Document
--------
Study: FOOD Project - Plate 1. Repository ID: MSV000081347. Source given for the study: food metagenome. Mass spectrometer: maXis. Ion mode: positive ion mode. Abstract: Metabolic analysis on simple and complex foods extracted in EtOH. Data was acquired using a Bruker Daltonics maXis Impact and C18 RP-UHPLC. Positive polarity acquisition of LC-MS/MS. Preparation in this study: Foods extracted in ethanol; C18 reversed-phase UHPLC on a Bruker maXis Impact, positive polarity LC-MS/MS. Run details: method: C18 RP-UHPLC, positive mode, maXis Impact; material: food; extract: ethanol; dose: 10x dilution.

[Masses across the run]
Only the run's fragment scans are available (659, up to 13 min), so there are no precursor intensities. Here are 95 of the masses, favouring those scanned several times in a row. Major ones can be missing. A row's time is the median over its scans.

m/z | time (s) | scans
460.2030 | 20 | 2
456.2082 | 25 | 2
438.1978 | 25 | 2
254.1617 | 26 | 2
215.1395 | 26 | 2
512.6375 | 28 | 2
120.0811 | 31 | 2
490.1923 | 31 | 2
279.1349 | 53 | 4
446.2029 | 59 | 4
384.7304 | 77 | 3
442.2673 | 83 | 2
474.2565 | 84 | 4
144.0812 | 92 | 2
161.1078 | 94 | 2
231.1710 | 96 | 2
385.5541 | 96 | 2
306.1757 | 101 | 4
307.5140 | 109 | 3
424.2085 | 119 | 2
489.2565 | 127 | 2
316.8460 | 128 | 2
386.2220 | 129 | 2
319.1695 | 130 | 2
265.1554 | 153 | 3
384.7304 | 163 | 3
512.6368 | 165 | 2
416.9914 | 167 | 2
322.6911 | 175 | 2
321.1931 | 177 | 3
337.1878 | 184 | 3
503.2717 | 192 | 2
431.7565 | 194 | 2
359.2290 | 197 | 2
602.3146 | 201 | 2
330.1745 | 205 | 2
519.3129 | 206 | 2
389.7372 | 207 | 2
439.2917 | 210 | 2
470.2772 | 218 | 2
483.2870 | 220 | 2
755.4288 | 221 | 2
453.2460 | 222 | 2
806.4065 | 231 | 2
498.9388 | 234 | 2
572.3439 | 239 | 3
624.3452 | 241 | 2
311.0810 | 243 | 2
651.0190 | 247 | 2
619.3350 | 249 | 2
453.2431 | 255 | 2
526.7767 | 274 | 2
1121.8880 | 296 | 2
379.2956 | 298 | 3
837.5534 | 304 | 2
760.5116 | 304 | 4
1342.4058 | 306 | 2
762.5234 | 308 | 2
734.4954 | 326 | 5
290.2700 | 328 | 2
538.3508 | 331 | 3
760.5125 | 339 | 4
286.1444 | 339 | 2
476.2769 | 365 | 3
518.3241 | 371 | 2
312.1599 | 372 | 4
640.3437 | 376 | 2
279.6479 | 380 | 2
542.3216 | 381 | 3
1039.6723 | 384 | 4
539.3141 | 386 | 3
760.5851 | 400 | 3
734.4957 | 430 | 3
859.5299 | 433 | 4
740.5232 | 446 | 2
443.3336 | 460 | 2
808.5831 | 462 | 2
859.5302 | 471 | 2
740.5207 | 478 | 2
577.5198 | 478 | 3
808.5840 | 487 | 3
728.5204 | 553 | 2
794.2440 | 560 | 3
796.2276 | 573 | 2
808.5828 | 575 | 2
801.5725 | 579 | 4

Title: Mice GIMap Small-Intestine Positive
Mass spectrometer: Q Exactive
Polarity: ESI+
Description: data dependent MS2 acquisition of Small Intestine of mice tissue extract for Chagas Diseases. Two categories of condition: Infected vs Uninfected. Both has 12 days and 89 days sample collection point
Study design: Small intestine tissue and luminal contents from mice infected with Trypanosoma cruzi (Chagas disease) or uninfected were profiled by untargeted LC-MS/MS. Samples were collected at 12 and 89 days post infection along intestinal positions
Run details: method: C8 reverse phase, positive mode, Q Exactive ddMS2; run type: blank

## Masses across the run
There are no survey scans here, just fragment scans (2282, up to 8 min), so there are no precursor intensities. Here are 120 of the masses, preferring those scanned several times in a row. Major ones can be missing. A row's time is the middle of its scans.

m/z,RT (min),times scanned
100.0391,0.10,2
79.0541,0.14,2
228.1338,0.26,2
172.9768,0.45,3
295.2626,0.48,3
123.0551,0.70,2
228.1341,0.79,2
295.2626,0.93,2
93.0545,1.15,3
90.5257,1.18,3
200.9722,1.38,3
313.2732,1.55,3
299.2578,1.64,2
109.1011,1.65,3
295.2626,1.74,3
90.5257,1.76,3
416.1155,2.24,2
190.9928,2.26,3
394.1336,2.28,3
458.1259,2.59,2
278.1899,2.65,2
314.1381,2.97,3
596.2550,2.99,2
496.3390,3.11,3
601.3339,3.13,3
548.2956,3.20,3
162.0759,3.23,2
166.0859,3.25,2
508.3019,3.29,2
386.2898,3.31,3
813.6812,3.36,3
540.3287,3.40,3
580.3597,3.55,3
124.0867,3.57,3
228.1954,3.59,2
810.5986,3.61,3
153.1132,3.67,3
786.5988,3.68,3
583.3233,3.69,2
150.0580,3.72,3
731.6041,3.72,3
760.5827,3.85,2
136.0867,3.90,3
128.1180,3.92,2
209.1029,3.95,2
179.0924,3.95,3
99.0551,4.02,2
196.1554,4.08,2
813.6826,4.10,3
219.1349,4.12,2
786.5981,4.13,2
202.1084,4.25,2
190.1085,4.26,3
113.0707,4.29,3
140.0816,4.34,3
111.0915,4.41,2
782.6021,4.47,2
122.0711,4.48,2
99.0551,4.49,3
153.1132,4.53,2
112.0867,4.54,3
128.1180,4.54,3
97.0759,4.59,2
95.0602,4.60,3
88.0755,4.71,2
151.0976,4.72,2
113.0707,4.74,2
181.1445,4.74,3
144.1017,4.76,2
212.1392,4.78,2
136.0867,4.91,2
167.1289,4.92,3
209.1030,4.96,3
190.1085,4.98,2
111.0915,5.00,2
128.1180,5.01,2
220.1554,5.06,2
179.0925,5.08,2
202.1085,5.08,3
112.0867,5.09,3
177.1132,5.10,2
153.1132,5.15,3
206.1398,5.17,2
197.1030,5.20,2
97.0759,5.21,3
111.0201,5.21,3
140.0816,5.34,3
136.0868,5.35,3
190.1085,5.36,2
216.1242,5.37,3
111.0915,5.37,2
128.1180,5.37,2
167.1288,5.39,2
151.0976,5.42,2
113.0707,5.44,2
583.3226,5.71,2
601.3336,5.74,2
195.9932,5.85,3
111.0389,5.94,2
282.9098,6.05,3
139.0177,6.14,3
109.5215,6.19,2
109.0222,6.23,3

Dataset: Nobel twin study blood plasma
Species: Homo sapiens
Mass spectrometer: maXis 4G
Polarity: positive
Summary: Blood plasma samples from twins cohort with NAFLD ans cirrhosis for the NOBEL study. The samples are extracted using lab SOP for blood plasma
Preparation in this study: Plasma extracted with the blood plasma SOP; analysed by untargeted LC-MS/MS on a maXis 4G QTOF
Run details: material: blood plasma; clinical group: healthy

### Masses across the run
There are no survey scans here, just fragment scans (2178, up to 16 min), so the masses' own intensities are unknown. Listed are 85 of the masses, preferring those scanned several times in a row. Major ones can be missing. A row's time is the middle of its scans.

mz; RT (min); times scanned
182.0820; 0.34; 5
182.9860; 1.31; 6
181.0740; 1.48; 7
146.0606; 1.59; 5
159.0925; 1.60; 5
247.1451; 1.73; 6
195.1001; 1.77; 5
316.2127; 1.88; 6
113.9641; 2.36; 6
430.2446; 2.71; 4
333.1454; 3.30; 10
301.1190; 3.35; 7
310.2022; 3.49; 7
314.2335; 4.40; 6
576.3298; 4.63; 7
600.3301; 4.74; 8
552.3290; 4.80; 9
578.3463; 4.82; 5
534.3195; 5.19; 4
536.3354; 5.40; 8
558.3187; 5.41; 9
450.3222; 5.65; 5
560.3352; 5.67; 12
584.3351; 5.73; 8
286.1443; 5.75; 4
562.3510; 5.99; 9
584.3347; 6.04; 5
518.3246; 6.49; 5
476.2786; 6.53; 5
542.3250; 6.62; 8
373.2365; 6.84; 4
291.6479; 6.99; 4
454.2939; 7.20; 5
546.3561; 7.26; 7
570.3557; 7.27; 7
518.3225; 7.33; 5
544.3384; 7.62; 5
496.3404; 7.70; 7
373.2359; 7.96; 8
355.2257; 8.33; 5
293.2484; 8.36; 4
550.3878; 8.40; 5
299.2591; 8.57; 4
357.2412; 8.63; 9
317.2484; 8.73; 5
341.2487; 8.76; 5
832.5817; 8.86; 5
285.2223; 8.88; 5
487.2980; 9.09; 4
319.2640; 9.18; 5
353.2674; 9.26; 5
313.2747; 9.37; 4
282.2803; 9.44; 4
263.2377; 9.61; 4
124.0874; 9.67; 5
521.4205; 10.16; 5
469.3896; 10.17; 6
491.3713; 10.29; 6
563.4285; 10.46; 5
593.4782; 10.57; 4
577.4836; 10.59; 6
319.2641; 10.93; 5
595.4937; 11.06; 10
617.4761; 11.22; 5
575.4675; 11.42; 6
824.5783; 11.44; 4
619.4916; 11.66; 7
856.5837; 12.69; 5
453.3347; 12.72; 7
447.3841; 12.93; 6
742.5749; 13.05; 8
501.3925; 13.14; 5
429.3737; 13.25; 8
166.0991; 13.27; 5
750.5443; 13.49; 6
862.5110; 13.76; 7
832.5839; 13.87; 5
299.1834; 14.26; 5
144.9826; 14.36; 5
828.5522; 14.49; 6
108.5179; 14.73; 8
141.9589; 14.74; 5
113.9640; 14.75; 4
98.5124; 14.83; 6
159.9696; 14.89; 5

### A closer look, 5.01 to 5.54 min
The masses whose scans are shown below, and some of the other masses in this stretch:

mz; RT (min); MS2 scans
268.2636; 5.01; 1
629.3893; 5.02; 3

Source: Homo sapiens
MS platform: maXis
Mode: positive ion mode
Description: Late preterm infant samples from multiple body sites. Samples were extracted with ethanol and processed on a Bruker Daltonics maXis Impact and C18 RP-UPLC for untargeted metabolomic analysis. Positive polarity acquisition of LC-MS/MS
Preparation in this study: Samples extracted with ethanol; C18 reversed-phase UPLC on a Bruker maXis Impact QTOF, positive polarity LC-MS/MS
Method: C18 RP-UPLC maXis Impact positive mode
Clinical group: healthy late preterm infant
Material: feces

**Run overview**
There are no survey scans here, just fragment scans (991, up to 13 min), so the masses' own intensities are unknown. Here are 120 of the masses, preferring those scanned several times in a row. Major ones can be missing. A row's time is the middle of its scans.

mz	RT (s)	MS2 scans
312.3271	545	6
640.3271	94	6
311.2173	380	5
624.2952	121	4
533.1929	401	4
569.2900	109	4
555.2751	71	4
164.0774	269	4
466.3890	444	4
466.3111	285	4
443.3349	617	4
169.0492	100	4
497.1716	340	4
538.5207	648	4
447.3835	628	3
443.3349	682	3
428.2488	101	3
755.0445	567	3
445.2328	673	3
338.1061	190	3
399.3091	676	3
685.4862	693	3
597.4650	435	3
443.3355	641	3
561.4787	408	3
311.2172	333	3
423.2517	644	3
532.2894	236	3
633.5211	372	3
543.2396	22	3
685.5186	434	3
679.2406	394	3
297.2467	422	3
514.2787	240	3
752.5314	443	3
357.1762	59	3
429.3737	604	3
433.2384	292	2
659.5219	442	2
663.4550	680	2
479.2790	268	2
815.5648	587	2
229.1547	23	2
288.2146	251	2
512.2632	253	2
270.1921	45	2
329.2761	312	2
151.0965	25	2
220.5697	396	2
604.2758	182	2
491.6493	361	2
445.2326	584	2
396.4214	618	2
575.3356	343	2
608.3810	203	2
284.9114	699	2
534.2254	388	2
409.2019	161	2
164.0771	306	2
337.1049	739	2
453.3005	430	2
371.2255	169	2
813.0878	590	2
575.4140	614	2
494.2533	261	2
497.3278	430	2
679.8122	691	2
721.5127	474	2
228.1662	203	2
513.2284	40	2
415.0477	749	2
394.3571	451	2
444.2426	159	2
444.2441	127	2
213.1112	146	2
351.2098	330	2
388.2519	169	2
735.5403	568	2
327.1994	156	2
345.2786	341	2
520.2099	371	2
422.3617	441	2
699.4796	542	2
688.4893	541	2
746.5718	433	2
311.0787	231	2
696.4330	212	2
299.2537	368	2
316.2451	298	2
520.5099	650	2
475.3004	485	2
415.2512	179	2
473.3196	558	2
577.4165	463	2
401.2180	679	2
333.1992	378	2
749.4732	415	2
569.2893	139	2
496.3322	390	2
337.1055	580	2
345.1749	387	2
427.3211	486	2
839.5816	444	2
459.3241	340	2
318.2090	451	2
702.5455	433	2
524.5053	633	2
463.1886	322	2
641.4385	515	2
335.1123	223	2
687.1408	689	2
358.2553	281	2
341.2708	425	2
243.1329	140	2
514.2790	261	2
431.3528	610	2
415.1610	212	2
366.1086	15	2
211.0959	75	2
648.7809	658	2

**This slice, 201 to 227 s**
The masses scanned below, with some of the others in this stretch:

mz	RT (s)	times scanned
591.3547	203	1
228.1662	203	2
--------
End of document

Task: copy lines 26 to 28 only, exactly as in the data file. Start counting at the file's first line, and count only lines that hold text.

316.8460 | 128 | 2
386.2220 | 129 | 2
319.1695 | 130 | 2